Friday, December 29, 2006

Looking Back & Ahead

Steve R. Akers, a managing director with Bessemer Trust Company, N.A., in Dallas, Texas, periodically distributes well-written, informative material about wealth planning, taxation, & fiduciary administration. I recently received from him by email his article entitled "Fall Musings 2006: Estate Planning Hot Topics and Current Developments", with permission to redistribute it. On this, the last business day of 2006, I post his review of recent developments in this field that have been, and likely will be, significant.

Estate Planning Hot Topics and Current Developments

Steve R. Akers

Attached is a summary of estate planning hot topics and current developments. Much of this is a summary of what have been highlights for me from a wide variety of seminars and conferences that I have attended this fall.

There are a wide variety of other topics, but some of the topics include the following.

1. Prospects for estate tax reform legislation (do not be surprised if a compromise is not reached—meaning that it can garner 60 votes in the Senate — on reform legislation until 2009, but there are indications that Congress will try to address estate tax reform in the second half of 2007 and that the Democrats may try to include a provision to eliminate some family discounts, in particular marketable securities FLPs, in order to help reduce the revenue cost of the reform package.) [See Item 1.]

2. The Pension Protection Act provides generally that employer owned life insurance will no longer be fully excluded from taxable income. There are various exceptions, including an exception for insurance used to fund buy-sell agreements, but there are written notice and consent requirements that must be satisfied to qualify for the exceptions. One possible suggestion is to revise buy sell agreements in the future to include the notice and consent provisions directly in the buy sell agreement. Form language, provided by Howard Zaritsky, is included. (The new rules apply to policies issued after 8-17-2006 or pre-existing policies with significant increases after that date.) [See Item 2.e.]

3. For tax years beginning after 12-31-2006, the existence of any UBTI in a charitable remainder trust will no longer destroy the tax-exempt status of the trust for the year. Instead, the Tax Relief and Health Care Act of 2006 substitutes a 100% tax on UBTI in a CRT. This is a very welcomed change—avoiding the danger of having even $1 of UBTI in a CRT destroying the exempt status of the entire trust for that year. [See Item 2.f.]

4. There is considerable uncertainty as to whether and how installment sales reporting may apply to private annuity transactions in the future. [See Item 4.g.]

5. FLP discounts continue (assuming §2036 does not apply). A recent survey in Florida and broader surveys indicate that FLP discounts are often allowed in the 30% range (sometimes up to almost 40%) for marketable securities FLPs. [See Item 6.b.]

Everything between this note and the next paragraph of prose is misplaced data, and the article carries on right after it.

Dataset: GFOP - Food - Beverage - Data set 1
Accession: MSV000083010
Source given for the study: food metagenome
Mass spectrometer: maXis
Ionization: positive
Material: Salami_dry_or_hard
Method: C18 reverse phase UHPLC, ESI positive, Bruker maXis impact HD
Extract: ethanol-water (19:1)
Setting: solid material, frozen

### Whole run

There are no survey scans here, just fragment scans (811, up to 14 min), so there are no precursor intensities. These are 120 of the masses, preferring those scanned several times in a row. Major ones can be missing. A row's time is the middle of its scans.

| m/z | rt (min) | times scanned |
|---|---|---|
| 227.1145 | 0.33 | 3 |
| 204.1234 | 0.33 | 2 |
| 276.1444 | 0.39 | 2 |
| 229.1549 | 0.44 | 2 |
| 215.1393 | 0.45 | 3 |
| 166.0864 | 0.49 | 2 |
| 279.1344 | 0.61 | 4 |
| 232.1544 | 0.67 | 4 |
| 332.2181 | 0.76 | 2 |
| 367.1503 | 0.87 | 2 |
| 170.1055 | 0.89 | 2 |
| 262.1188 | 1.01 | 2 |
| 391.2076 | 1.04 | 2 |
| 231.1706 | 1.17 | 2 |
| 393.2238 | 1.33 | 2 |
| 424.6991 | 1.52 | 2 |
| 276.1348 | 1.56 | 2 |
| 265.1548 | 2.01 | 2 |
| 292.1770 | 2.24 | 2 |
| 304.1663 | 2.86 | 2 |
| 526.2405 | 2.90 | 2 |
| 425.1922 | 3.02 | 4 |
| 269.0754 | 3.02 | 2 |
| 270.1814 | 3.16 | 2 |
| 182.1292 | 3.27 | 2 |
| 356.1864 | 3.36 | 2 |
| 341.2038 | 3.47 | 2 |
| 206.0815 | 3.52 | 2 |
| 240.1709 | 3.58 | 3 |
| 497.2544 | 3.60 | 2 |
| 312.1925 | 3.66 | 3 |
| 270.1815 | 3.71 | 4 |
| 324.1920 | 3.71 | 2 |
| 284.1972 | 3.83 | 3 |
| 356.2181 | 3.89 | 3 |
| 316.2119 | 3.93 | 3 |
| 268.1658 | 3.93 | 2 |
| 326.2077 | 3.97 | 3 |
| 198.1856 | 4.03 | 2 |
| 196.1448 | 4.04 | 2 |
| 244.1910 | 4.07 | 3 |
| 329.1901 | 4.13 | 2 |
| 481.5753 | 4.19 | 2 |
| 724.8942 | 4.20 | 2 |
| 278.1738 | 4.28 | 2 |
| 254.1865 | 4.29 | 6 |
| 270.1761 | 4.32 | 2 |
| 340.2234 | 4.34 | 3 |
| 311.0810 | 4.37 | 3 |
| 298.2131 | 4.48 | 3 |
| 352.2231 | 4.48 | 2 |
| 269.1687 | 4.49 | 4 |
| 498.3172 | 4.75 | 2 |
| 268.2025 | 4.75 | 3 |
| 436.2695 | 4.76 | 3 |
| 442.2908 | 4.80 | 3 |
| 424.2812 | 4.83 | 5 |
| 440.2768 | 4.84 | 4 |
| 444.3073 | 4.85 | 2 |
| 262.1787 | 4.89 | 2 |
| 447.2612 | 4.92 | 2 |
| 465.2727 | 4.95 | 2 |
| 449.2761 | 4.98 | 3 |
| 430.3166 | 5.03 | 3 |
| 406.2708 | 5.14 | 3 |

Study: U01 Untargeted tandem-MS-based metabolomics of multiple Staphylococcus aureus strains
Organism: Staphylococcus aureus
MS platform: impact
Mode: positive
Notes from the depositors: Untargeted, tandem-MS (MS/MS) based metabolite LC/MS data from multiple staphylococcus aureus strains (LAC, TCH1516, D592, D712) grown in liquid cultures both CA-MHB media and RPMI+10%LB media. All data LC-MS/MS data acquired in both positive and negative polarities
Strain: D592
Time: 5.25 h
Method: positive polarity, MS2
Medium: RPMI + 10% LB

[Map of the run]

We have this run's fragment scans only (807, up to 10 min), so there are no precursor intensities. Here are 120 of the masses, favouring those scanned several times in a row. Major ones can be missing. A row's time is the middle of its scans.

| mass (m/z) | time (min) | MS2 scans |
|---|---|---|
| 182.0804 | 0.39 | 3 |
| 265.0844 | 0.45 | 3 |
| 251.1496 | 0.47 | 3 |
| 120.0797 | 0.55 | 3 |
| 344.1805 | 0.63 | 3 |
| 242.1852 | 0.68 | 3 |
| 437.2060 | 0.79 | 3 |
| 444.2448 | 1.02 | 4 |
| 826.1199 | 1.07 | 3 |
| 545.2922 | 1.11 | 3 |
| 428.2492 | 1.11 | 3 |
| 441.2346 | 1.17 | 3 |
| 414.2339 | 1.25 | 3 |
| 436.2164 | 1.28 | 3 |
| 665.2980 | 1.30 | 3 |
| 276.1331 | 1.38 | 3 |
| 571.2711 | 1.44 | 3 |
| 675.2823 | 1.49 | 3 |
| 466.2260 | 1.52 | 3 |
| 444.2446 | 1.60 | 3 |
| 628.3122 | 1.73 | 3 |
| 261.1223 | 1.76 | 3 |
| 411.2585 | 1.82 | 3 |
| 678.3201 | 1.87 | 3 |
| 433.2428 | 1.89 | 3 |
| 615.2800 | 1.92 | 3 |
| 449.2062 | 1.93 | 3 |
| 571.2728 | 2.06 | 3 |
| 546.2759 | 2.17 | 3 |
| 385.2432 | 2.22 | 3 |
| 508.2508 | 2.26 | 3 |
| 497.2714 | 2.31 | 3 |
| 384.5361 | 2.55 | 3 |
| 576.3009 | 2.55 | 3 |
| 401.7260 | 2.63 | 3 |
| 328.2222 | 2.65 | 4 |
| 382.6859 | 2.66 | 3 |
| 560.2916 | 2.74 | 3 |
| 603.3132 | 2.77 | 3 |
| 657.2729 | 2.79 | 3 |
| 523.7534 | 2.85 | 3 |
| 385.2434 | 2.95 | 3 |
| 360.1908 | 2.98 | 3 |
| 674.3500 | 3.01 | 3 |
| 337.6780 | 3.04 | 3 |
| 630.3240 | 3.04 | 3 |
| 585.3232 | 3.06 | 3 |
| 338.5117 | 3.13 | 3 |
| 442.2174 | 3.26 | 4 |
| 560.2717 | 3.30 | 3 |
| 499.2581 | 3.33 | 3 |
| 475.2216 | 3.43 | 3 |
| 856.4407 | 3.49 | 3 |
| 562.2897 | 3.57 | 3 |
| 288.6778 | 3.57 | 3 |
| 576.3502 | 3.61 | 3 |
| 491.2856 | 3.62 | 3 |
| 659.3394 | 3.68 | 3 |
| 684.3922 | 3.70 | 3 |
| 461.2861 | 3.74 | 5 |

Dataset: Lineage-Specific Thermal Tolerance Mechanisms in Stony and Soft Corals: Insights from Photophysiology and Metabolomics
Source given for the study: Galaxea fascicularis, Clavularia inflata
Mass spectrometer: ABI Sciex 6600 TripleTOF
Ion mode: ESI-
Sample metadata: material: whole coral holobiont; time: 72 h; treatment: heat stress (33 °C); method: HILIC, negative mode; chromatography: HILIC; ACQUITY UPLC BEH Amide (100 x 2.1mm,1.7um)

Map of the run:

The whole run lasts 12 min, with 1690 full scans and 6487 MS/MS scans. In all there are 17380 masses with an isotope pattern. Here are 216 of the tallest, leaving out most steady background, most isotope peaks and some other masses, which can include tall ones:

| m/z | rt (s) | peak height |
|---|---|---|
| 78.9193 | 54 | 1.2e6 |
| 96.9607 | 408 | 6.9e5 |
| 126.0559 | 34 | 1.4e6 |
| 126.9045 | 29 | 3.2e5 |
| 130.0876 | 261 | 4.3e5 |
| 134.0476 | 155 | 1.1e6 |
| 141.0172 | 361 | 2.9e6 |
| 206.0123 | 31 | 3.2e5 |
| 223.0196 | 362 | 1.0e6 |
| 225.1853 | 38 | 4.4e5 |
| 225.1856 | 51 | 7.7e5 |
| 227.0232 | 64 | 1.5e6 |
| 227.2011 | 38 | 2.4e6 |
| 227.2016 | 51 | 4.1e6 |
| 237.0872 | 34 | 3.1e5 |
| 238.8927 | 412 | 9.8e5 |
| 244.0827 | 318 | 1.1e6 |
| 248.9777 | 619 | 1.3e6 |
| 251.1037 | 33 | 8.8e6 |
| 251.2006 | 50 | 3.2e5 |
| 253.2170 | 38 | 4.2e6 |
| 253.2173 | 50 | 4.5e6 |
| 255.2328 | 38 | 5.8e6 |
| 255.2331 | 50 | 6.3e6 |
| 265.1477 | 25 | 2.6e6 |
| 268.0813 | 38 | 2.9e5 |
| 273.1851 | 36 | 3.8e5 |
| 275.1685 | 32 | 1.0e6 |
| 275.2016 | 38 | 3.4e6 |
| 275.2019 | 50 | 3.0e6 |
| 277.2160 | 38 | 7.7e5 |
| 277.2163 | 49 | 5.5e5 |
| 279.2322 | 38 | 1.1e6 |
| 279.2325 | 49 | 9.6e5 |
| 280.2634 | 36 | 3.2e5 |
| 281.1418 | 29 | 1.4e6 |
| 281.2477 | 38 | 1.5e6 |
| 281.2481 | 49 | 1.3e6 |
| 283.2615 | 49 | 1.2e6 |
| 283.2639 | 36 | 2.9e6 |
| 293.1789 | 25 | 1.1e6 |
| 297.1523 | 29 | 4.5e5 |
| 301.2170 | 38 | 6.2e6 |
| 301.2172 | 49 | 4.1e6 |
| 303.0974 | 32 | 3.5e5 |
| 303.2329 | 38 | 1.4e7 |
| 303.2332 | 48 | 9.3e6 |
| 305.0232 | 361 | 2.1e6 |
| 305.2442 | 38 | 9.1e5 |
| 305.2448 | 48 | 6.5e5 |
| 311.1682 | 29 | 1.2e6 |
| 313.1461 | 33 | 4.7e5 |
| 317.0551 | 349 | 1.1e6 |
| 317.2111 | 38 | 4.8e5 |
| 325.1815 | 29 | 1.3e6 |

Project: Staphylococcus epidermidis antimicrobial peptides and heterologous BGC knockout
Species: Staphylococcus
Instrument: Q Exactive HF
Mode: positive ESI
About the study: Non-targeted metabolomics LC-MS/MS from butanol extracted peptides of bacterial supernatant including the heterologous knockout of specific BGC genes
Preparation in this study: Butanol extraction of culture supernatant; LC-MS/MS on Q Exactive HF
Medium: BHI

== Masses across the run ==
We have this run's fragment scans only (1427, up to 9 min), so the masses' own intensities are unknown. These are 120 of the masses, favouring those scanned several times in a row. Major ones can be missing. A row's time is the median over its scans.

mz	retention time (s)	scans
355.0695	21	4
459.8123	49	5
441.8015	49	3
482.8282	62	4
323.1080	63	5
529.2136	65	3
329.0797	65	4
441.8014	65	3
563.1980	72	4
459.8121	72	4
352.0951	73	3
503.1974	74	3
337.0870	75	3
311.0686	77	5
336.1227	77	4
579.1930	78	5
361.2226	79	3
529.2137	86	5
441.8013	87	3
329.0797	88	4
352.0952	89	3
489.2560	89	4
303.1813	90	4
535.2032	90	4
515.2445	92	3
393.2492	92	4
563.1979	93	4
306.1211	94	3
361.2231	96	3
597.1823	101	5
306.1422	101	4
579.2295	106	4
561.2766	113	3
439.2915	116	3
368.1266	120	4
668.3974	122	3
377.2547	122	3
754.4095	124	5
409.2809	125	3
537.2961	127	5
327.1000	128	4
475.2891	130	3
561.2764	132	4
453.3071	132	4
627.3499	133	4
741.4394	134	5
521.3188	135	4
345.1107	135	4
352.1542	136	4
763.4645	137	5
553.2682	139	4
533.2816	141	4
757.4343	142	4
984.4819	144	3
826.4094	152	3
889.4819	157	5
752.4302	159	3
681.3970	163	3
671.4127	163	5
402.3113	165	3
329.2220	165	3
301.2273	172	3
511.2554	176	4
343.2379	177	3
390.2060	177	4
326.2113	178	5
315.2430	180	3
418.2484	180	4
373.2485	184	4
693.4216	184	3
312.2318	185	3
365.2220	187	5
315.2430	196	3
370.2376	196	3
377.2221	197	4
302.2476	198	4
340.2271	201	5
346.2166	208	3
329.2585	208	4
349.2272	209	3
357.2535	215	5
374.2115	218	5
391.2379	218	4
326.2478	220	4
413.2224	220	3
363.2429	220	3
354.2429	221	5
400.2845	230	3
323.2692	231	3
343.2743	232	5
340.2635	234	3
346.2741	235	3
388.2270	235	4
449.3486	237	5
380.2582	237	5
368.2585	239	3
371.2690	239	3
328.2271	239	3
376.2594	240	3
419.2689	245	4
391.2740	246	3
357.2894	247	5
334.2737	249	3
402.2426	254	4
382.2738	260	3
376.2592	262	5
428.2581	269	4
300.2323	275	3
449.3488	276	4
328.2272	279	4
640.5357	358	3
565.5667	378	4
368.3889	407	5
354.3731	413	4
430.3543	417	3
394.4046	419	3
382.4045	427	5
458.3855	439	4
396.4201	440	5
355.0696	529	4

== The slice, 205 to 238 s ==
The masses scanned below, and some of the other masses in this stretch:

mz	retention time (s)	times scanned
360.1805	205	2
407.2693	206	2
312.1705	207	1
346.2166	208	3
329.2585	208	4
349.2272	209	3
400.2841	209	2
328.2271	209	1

6. IRS agents are using Judge Laro’s 7-point analysis in Rosen as a checklist for determining if the “bona fide sale exception” to §2036 applies. (One of those factors is whether there are “legitimate business operations,” despite Judge Laro’s having lost that argument with his fellow Tax Court judges in Bongard.) [See Item 6.i.]

7. The Korby §2036 cases were affirmed by the Eighth Circuit, including FLP assets in the decedent’s estates. These cases had terrible facts for the taxpayers.

8. In Rudkin, the taxpayers have requested a petition for rehearing en banc before the Second Circuit Court of Appeals. It will be interesting to see if the IRS attempts to support the extremely restrictive test adopted by the Second Circuit, which said that trustees may fully deduct (i.e., the 3% haircut rule does not apply) only those types of expenses that individuals “are incapable of incurring.” [See Item 7.f.]

9. There are various planning pointers from recent valuation cases. [See Item 11.]

10. Tax litigators provide various planning pointers for audits and tax controversies, including whether to permit the IRS to have access to family members during audits, and what must be done during audits to shift the burden of proof to the IRS in the Tax Court. [See Item 12.]

11. Standards for upholding IRS regulations (in connection with a case that upheld the GST regulation regarding the effect of the lapse or exercise of a general power of appointment over a grandfathered trust). [See Item 13.e.]

12. A pithy generalization of intergenerational family business dynamics [Item 20]:

· 1st generation—risk takers and make money

· 2nd generation—great managers

· 3rd generation—great spenders.

Steve sent with his summary (above) the 65-page full-text version of his article in PDF format. For those interested in receiving a copy free, you may contact me and I would forward it to you (by reply email only) in the copyrighted form that I received it. Or you may contact Steve directly. His contact information is: Steve R. Akers, Bessemer Trust, 300 Crescent Court, Suite 800, Dallas, Texas 75201 (Ofc: 214 981 9407) Email: You may also contact his assistant, Debbie with your request (Email: